Birds Species Only Found In Nepal

The abundance of biodiversity is a significant aspect of Nepal. Nepal has a wide diversity of plants and animals due to heterogeneity in climate, from tropical to arctic. Fauna variability is a prominent feature of Nepal. This article will put some light on the bird’s species that only found in Nepal.

Furthermore, Nepal is a significant hub for species diversity with vegetation types mainly found in the mountainous region, the Terai (foothills) savanna and grassland ecoregion, and the Rara Lake, which has many endemic species. Meanwhile, the rarest bird only found in Nepal are listed below.

Spiny Babbler or Kande Bhyakur

Spiny babbler’s scientific name is Turdoides nipalensis. In the Nepali language, it is known as Kande Bhyakur, and Spiny Babbler belongs to the species of birds refers as Leiothrichidae. These birds mainly found in the areas around the Kathmandu valley, specifically at the Godavari and Phulchoki area close to the city of Lalitpur.

It is believed to foud by scientist Brian Houghton Hodgson in the mid-19th century, however after that, it was never spotted by the researcher and assumed to be extinct, but 1940, it was rediscovered by Sidney Dillon Ripley, an American ornithologist. It’s an exquisite, remarkable brown bird with a pointed beak.

Kande Bhayakur is medium in size and indeed a shy bird but can be seen early in breeding when the male’s song in the open and they very timid.Their habitant is a tall shrub and mounts brooks and little trees. Most recently, former Chairperson of Nepal Rare Birds Committee (NRBC) Mr. Suchit Basnet and Mr. Badri Chaudhary found this species on 1 April 2005 at Koshi Tappu.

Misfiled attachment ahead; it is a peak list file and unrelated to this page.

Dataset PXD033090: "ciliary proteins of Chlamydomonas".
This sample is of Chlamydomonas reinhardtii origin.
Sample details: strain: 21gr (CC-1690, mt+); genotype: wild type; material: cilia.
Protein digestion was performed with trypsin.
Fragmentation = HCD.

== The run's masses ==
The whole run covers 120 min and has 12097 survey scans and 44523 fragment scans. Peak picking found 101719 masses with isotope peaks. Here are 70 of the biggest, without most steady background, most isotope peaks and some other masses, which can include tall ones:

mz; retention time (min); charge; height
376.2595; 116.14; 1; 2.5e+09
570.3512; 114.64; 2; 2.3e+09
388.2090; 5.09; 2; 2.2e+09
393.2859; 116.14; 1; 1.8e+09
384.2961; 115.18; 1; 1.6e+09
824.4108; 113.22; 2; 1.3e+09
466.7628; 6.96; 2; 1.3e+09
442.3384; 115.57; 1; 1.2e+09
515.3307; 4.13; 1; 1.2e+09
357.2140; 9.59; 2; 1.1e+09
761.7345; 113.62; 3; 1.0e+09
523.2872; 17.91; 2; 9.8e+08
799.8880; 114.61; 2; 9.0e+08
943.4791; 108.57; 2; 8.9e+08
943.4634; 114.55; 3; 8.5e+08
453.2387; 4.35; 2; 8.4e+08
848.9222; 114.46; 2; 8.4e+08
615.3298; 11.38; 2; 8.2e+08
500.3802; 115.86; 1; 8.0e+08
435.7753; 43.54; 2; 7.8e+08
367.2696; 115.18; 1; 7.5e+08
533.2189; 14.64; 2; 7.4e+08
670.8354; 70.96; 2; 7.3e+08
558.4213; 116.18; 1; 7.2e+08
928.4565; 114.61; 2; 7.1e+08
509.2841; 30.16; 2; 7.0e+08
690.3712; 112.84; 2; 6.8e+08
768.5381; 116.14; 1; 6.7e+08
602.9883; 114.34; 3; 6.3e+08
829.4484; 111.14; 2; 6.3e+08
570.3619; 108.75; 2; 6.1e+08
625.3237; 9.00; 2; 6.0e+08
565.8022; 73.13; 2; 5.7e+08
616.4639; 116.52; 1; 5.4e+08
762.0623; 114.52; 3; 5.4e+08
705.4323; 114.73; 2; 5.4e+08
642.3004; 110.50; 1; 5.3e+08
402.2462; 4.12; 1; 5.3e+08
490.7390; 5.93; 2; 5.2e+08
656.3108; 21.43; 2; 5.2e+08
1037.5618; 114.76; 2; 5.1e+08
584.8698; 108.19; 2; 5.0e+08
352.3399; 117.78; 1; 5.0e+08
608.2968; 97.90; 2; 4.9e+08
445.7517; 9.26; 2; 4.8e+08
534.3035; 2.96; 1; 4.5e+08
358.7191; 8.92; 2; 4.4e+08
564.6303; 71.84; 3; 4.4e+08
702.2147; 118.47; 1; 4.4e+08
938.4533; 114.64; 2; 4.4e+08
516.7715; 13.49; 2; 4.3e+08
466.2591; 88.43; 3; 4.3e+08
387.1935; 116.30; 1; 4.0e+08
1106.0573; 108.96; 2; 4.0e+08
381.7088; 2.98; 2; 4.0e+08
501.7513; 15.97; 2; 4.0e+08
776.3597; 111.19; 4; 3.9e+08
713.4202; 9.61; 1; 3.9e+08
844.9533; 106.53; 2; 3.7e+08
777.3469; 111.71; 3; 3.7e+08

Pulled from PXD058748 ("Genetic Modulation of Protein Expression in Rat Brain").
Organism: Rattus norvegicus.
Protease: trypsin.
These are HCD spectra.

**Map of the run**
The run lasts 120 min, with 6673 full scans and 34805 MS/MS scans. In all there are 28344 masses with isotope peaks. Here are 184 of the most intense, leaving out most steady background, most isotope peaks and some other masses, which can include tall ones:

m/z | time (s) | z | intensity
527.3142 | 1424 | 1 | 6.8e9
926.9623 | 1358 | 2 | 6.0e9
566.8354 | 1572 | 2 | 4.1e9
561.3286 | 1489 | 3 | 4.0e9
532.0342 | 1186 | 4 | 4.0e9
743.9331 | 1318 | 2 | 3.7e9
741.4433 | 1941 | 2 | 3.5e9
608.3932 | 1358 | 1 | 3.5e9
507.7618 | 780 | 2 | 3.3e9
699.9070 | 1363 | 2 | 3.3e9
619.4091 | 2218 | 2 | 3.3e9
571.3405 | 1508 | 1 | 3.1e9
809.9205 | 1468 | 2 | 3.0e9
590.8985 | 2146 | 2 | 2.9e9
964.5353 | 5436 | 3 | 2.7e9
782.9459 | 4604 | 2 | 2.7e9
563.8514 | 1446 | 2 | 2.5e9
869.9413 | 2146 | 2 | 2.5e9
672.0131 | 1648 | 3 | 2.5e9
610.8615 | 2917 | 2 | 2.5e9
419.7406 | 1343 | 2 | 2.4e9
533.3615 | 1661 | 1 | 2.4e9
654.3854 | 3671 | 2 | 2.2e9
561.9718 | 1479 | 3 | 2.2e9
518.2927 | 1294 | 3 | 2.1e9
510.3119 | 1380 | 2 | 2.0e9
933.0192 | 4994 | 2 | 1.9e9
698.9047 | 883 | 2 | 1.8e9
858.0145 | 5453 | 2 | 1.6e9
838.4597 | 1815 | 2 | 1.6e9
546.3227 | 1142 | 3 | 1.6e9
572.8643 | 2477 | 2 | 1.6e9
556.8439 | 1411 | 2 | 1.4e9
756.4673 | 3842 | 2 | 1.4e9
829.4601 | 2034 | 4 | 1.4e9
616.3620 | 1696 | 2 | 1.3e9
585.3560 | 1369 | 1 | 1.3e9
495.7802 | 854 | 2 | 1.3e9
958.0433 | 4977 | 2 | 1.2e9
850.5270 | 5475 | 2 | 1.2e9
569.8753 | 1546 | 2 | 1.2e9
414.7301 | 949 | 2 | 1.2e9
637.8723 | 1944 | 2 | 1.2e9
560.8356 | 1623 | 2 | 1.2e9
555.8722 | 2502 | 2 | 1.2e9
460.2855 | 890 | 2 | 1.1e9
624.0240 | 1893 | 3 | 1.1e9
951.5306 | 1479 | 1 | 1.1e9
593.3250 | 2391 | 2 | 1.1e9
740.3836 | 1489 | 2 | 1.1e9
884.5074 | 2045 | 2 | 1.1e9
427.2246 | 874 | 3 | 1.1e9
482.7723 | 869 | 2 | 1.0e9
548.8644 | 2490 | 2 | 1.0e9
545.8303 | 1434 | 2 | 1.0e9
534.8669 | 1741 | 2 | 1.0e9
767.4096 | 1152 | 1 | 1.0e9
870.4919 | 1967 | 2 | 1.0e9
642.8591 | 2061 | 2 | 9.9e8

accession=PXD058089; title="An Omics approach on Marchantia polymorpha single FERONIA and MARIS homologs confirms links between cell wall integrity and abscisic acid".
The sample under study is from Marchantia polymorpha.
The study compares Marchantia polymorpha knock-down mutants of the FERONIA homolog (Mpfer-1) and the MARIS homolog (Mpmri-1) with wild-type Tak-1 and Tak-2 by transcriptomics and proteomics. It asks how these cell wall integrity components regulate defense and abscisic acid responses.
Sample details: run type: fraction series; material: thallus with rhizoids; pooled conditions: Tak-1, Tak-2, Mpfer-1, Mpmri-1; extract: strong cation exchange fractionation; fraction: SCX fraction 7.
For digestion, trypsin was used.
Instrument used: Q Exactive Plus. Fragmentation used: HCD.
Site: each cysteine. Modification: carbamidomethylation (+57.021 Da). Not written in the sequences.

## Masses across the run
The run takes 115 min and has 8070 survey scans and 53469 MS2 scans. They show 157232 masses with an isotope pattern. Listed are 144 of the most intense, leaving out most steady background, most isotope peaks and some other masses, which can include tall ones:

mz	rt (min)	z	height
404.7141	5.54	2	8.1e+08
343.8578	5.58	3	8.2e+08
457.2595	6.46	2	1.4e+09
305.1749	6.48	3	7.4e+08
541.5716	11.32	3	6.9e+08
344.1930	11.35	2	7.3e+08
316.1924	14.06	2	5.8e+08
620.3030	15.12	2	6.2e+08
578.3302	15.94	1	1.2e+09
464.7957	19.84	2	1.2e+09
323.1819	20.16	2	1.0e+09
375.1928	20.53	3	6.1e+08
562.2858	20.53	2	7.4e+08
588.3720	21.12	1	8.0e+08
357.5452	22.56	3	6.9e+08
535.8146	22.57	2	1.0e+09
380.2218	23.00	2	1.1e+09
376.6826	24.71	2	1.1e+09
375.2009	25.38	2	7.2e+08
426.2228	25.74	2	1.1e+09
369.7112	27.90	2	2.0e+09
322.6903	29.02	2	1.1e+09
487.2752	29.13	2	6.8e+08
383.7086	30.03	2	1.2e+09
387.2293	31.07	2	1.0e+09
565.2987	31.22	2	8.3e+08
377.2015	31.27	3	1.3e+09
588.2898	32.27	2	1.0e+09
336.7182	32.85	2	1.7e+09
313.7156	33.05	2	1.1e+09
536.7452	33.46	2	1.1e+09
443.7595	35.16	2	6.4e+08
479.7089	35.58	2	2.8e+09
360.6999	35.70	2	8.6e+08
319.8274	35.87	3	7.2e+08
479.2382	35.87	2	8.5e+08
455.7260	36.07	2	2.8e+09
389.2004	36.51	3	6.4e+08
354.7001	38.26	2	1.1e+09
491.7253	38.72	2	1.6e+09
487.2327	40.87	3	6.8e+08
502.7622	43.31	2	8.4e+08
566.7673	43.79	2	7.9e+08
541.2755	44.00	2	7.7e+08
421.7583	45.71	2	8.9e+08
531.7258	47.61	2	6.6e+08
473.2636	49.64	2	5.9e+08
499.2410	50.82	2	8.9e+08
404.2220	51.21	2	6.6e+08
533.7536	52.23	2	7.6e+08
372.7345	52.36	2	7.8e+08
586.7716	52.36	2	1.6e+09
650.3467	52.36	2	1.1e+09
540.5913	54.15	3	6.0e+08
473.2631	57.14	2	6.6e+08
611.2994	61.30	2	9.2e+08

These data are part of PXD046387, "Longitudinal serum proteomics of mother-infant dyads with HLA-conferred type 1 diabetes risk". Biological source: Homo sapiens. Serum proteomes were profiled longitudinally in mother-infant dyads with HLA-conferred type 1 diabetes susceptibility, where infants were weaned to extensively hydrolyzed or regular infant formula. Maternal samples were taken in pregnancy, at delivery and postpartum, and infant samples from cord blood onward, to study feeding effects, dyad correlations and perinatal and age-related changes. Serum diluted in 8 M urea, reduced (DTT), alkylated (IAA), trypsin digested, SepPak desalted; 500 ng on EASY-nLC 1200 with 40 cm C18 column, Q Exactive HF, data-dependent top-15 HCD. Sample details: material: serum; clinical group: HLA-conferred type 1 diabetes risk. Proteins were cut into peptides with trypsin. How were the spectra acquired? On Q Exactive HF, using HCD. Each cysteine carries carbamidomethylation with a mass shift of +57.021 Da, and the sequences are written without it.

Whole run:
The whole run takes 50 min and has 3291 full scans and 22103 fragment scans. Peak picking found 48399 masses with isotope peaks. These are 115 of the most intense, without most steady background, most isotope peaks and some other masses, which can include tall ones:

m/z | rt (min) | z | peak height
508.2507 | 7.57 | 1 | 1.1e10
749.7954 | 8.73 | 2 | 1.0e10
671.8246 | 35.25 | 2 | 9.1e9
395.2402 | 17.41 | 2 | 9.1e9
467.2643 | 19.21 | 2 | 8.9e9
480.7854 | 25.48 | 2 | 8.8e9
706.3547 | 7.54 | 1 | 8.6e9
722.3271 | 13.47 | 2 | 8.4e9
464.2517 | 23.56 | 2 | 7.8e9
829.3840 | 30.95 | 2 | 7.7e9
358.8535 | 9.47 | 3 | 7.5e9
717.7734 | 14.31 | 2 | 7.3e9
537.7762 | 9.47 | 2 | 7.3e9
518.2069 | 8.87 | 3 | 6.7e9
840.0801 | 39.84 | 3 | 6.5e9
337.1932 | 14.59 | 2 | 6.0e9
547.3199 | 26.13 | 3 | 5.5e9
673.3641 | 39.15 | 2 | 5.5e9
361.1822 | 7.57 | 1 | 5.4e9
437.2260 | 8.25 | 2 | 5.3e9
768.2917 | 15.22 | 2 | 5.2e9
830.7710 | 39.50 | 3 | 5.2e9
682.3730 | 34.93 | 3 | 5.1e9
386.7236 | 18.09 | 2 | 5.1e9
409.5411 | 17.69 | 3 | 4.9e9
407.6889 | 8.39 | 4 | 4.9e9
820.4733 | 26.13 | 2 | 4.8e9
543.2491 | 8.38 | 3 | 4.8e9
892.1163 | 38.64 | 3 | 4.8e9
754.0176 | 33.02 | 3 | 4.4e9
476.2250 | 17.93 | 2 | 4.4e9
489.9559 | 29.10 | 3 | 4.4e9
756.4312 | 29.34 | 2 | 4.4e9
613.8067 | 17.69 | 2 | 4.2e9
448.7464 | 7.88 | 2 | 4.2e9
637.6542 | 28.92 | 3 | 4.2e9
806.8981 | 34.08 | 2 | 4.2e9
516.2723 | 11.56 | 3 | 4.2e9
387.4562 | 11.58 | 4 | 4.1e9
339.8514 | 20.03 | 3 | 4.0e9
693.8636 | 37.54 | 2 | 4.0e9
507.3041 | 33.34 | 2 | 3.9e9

Himalayan Monal or Daphe

Daphe is also a national bird of Nepal, and it belongs to the pheasant family, Phasianidae. This was first mentioned by the Latham in his book General History of Birds (1821). A comparatively big fasant bird species found mainly in the Himalayan region of Nepal.

The male of the Himalayan Monal looks very different from their females. The male Himalayan Monal has bright, colorful blue, green, purple, and red feathers. The males, too, have a crest on their heads. Overall, the females look brown, and they have black and white strips on some parts as well. However, the blue skin rings occur around both the male and female.

Moreover, The avifauna of Nepal includes a total of 907 species recorded, of which one is endemic, and one has been introduced by humans 41 species are globally threatened.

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